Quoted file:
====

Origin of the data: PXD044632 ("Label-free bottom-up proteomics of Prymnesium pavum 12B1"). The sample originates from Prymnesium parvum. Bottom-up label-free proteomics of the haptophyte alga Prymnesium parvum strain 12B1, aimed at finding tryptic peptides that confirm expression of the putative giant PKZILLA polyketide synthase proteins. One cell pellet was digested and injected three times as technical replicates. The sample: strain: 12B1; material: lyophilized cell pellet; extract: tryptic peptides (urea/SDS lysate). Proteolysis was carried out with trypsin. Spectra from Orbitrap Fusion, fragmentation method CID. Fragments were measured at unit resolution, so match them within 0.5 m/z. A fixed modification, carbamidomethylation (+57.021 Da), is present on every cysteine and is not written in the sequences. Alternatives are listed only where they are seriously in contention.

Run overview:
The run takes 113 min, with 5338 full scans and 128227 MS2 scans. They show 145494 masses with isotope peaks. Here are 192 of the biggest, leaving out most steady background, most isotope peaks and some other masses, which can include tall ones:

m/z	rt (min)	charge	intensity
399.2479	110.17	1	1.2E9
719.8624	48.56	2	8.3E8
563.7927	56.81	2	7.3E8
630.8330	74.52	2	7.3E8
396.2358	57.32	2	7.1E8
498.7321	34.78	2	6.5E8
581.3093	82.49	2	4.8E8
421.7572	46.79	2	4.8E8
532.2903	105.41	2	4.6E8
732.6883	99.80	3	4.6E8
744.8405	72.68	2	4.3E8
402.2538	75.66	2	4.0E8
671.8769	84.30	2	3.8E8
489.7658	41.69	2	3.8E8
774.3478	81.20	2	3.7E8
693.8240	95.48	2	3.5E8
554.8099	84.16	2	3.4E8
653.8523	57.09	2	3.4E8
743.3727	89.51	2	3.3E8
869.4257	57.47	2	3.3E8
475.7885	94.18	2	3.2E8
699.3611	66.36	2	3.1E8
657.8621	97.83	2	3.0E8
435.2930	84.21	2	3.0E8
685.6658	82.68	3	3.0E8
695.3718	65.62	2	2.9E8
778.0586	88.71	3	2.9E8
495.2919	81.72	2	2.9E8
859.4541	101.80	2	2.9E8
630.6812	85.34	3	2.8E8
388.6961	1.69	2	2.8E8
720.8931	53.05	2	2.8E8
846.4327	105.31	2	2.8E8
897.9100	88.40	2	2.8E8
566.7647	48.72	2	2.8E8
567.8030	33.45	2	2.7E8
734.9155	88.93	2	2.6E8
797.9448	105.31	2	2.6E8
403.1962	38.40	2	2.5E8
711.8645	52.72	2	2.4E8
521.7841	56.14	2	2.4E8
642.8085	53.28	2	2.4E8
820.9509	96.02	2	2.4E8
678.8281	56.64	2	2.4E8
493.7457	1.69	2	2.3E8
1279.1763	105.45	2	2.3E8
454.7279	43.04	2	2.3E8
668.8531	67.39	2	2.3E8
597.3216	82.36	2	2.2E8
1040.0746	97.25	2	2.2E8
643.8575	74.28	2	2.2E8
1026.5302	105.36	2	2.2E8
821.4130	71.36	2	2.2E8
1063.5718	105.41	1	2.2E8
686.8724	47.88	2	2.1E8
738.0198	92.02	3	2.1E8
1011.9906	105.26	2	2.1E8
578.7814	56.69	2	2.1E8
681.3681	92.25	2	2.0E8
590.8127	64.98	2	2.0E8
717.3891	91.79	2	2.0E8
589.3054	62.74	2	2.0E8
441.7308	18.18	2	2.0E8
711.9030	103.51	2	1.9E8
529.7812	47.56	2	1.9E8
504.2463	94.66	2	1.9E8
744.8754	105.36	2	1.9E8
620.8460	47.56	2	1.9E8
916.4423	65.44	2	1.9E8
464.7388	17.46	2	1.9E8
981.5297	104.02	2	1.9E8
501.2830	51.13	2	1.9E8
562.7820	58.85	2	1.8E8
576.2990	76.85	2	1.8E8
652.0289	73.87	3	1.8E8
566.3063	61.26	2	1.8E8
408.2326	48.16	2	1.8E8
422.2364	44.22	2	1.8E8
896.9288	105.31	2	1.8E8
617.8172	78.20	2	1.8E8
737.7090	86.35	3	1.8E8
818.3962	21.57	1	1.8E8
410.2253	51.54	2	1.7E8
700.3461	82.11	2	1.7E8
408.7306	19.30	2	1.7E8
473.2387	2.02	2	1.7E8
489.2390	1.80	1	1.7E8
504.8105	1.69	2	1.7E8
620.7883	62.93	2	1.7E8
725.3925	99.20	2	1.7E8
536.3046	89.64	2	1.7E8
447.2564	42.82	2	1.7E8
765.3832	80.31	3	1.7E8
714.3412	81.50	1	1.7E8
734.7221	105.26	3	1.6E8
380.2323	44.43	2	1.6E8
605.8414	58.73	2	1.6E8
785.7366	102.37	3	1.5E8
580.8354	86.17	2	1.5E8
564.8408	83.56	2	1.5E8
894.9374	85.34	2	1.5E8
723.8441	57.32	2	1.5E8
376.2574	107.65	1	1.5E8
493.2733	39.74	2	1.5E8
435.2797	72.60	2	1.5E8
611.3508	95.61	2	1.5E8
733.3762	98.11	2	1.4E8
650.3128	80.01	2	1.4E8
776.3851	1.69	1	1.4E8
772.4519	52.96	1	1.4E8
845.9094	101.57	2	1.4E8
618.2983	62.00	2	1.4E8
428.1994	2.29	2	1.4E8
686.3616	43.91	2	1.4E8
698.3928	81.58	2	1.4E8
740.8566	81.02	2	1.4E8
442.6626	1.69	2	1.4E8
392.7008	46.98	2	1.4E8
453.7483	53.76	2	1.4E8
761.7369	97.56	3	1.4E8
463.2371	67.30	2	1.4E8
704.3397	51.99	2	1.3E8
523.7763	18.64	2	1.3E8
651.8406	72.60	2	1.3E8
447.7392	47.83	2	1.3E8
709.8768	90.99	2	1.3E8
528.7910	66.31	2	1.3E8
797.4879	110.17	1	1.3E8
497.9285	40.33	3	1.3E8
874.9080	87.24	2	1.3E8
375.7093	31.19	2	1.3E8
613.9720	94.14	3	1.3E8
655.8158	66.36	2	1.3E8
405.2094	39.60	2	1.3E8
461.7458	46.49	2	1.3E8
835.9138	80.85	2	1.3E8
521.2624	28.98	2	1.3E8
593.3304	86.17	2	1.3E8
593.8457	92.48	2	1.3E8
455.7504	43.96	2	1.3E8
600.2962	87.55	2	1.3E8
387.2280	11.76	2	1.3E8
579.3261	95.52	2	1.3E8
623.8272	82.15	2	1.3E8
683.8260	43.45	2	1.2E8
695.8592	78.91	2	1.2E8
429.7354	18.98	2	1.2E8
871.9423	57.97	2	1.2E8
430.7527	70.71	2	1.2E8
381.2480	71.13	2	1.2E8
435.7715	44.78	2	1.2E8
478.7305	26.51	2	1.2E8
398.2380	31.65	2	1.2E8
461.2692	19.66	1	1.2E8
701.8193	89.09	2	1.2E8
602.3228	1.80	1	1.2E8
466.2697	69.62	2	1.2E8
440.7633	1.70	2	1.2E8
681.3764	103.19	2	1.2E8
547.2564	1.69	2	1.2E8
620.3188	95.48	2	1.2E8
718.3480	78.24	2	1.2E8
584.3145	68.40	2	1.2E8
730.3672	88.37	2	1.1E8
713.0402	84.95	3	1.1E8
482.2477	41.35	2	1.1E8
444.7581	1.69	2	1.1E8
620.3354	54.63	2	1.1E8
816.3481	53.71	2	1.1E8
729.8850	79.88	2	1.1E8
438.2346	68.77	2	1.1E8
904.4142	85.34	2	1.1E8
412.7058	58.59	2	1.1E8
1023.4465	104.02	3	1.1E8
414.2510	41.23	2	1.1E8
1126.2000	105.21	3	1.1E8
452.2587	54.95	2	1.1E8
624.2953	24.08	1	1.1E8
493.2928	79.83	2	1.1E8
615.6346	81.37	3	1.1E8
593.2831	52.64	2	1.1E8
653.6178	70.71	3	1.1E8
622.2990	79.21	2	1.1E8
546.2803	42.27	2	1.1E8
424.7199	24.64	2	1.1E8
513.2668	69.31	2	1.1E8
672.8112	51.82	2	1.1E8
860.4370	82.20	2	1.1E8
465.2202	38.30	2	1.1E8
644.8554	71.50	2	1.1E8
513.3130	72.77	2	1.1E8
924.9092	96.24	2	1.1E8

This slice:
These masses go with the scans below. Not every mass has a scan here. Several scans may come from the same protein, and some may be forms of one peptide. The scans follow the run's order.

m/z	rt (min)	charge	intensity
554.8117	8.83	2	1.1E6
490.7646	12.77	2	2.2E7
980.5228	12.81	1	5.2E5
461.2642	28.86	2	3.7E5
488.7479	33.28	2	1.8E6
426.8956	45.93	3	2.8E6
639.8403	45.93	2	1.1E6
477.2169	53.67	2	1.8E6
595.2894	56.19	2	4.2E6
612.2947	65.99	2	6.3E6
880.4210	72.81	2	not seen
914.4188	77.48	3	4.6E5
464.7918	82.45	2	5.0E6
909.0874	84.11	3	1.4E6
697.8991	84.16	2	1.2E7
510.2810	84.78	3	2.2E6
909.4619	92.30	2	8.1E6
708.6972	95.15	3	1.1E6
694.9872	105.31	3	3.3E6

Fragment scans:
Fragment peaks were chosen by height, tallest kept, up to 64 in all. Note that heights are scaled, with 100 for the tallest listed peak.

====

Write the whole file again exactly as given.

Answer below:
Origin of the data: PXD044632 ("Label-free bottom-up proteomics of Prymnesium pavum 12B1"). The sample originates from Prymnesium parvum. Bottom-up label-free proteomics of the haptophyte alga Prymnesium parvum strain 12B1, aimed at finding tryptic peptides that confirm expression of the putative giant PKZILLA polyketide synthase proteins. One cell pellet was digested and injected three times as technical replicates. The sample: strain: 12B1; material: lyophilized cell pellet; extract: tryptic peptides (urea/SDS lysate). Proteolysis was carried out with trypsin. Spectra from Orbitrap Fusion, fragmentation method CID. Fragments were measured at unit resolution, so match them within 0.5 m/z. A fixed modification, carbamidomethylation (+57.021 Da), is present on every cysteine and is not written in the sequences. Alternatives are listed only where they are seriously in contention.

Run overview:
The run takes 113 min, with 5338 full scans and 128227 MS2 scans. They show 145494 masses with isotope peaks. Here are 192 of the biggest, leaving out most steady background, most isotope peaks and some other masses, which can include tall ones:

m/z	rt (min)	charge	intensity
399.2479	110.17	1	1.2E9
719.8624	48.56	2	8.3E8
563.7927	56.81	2	7.3E8
630.8330	74.52	2	7.3E8
396.2358	57.32	2	7.1E8
498.7321	34.78	2	6.5E8
581.3093	82.49	2	4.8E8
421.7572	46.79	2	4.8E8
532.2903	105.41	2	4.6E8
732.6883	99.80	3	4.6E8
744.8405	72.68	2	4.3E8
402.2538	75.66	2	4.0E8
671.8769	84.30	2	3.8E8
489.7658	41.69	2	3.8E8
774.3478	81.20	2	3.7E8
693.8240	95.48	2	3.5E8
554.8099	84.16	2	3.4E8
653.8523	57.09	2	3.4E8
743.3727	89.51	2	3.3E8
869.4257	57.47	2	3.3E8
475.7885	94.18	2	3.2E8
699.3611	66.36	2	3.1E8
657.8621	97.83	2	3.0E8
435.2930	84.21	2	3.0E8
685.6658	82.68	3	3.0E8
695.3718	65.62	2	2.9E8
778.0586	88.71	3	2.9E8
495.2919	81.72	2	2.9E8
859.4541	101.80	2	2.9E8
630.6812	85.34	3	2.8E8
388.6961	1.69	2	2.8E8
720.8931	53.05	2	2.8E8
846.4327	105.31	2	2.8E8
897.9100	88.40	2	2.8E8
566.7647	48.72	2	2.8E8
567.8030	33.45	2	2.7E8
734.9155	88.93	2	2.6E8
797.9448	105.31	2	2.6E8
403.1962	38.40	2	2.5E8
711.8645	52.72	2	2.4E8
521.7841	56.14	2	2.4E8
642.8085	53.28	2	2.4E8
820.9509	96.02	2	2.4E8
678.8281	56.64	2	2.4E8
493.7457	1.69	2	2.3E8
1279.1763	105.45	2	2.3E8
454.7279	43.04	2	2.3E8
668.8531	67.39	2	2.3E8
597.3216	82.36	2	2.2E8
1040.0746	97.25	2	2.2E8
643.8575	74.28	2	2.2E8
1026.5302	105.36	2	2.2E8
821.4130	71.36	2	2.2E8
1063.5718	105.41	1	2.2E8
686.8724	47.88	2	2.1E8
738.0198	92.02	3	2.1E8
1011.9906	105.26	2	2.1E8
578.7814	56.69	2	2.1E8
681.3681	92.25	2	2.0E8
590.8127	64.98	2	2.0E8
717.3891	91.79	2	2.0E8
589.3054	62.74	2	2.0E8
441.7308	18.18	2	2.0E8
711.9030	103.51	2	1.9E8
529.7812	47.56	2	1.9E8
504.2463	94.66	2	1.9E8
744.8754	105.36	2	1.9E8
620.8460	47.56	2	1.9E8
916.4423	65.44	2	1.9E8
464.7388	17.46	2	1.9E8
981.5297	104.02	2	1.9E8
501.2830	51.13	2	1.9E8
562.7820	58.85	2	1.8E8
576.2990	76.85	2	1.8E8
652.0289	73.87	3	1.8E8
566.3063	61.26	2	1.8E8
408.2326	48.16	2	1.8E8
422.2364	44.22	2	1.8E8
896.9288	105.31	2	1.8E8
617.8172	78.20	2	1.8E8
737.7090	86.35	3	1.8E8
818.3962	21.57	1	1.8E8
410.2253	51.54	2	1.7E8
700.3461	82.11	2	1.7E8
408.7306	19.30	2	1.7E8
473.2387	2.02	2	1.7E8
489.2390	1.80	1	1.7E8
504.8105	1.69	2	1.7E8
620.7883	62.93	2	1.7E8
725.3925	99.20	2	1.7E8
536.3046	89.64	2	1.7E8
447.2564	42.82	2	1.7E8
765.3832	80.31	3	1.7E8
714.3412	81.50	1	1.7E8
734.7221	105.26	3	1.6E8
380.2323	44.43	2	1.6E8
605.8414	58.73	2	1.6E8
785.7366	102.37	3	1.5E8
580.8354	86.17	2	1.5E8
564.8408	83.56	2	1.5E8
894.9374	85.34	2	1.5E8
723.8441	57.32	2	1.5E8
376.2574	107.65	1	1.5E8
493.2733	39.74	2	1.5E8
435.2797	72.60	2	1.5E8
611.3508	95.61	2	1.5E8
733.3762	98.11	2	1.4E8
650.3128	80.01	2	1.4E8
776.3851	1.69	1	1.4E8
772.4519	52.96	1	1.4E8
845.9094	101.57	2	1.4E8
618.2983	62.00	2	1.4E8
428.1994	2.29	2	1.4E8
686.3616	43.91	2	1.4E8
698.3928	81.58	2	1.4E8
740.8566	81.02	2	1.4E8
442.6626	1.69	2	1.4E8
392.7008	46.98	2	1.4E8
453.7483	53.76	2	1.4E8
761.7369	97.56	3	1.4E8
463.2371	67.30	2	1.4E8
704.3397	51.99	2	1.3E8
523.7763	18.64	2	1.3E8
651.8406	72.60	2	1.3E8
447.7392	47.83	2	1.3E8
709.8768	90.99	2	1.3E8
528.7910	66.31	2	1.3E8
797.4879	110.17	1	1.3E8
497.9285	40.33	3	1.3E8
874.9080	87.24	2	1.3E8
375.7093	31.19	2	1.3E8
613.9720	94.14	3	1.3E8
655.8158	66.36	2	1.3E8
405.2094	39.60	2	1.3E8
461.7458	46.49	2	1.3E8
835.9138	80.85	2	1.3E8
521.2624	28.98	2	1.3E8
593.3304	86.17	2	1.3E8
593.8457	92.48	2	1.3E8
455.7504	43.96	2	1.3E8
600.2962	87.55	2	1.3E8
387.2280	11.76	2	1.3E8
579.3261	95.52	2	1.3E8
623.8272	82.15	2	1.3E8
683.8260	43.45	2	1.2E8
695.8592	78.91	2	1.2E8
429.7354	18.98	2	1.2E8
871.9423	57.97	2	1.2E8
430.7527	70.71	2	1.2E8
381.2480	71.13	2	1.2E8
435.7715	44.78	2	1.2E8
478.7305	26.51	2	1.2E8
398.2380	31.65	2	1.2E8
461.2692	19.66	1	1.2E8
701.8193	89.09	2	1.2E8
602.3228	1.80	1	1.2E8
466.2697	69.62	2	1.2E8
440.7633	1.70	2	1.2E8
681.3764	103.19	2	1.2E8
547.2564	1.69	2	1.2E8
620.3188	95.48	2	1.2E8
718.3480	78.24	2	1.2E8
584.3145	68.40	2	1.2E8
730.3672	88.37	2	1.1E8
713.0402	84.95	3	1.1E8
482.2477	41.35	2	1.1E8
444.7581	1.69	2	1.1E8
620.3354	54.63	2	1.1E8
816.3481	53.71	2	1.1E8
729.8850	79.88	2	1.1E8
438.2346	68.77	2	1.1E8
904.4142	85.34	2	1.1E8
412.7058	58.59	2	1.1E8
1023.4465	104.02	3	1.1E8
414.2510	41.23	2	1.1E8
1126.2000	105.21	3	1.1E8
452.2587	54.95	2	1.1E8
624.2953	24.08	1	1.1E8
493.2928	79.83	2	1.1E8
615.6346	81.37	3	1.1E8
593.2831	52.64	2	1.1E8
653.6178	70.71	3	1.1E8
622.2990	79.21	2	1.1E8
546.2803	42.27	2	1.1E8
424.7199	24.64	2	1.1E8
513.2668	69.31	2	1.1E8
672.8112	51.82	2	1.1E8
860.4370	82.20	2	1.1E8
465.2202	38.30	2	1.1E8
644.8554	71.50	2	1.1E8
513.3130	72.77	2	1.1E8
924.9092	96.24	2	1.1E8

This slice:
These masses go with the scans below. Not every mass has a scan here. Several scans may come from the same protein, and some may be forms of one peptide. The scans follow the run's order.

m/z	rt (min)	charge	intensity
554.8117	8.83	2	1.1E6
490.7646	12.77	2	2.2E7
980.5228	12.81	1	5.2E5
461.2642	28.86	2	3.7E5
488.7479	33.28	2	1.8E6
426.8956	45.93	3	2.8E6
639.8403	45.93	2	1.1E6
477.2169	53.67	2	1.8E6
595.2894	56.19	2	4.2E6
612.2947	65.99	2	6.3E6
880.4210	72.81	2	not seen
914.4188	77.48	3	4.6E5
464.7918	82.45	2	5.0E6
909.0874	84.11	3	1.4E6
697.8991	84.16	2	1.2E7
510.2810	84.78	3	2.2E6
909.4619	92.30	2	8.1E6
708.6972	95.15	3	1.1E6
694.9872	105.31	3	3.3E6

Fragment scans:
Fragment peaks were chosen by height, tallest kept, up to 64 in all. Note that heights are scaled, with 100 for the tallest listed peak.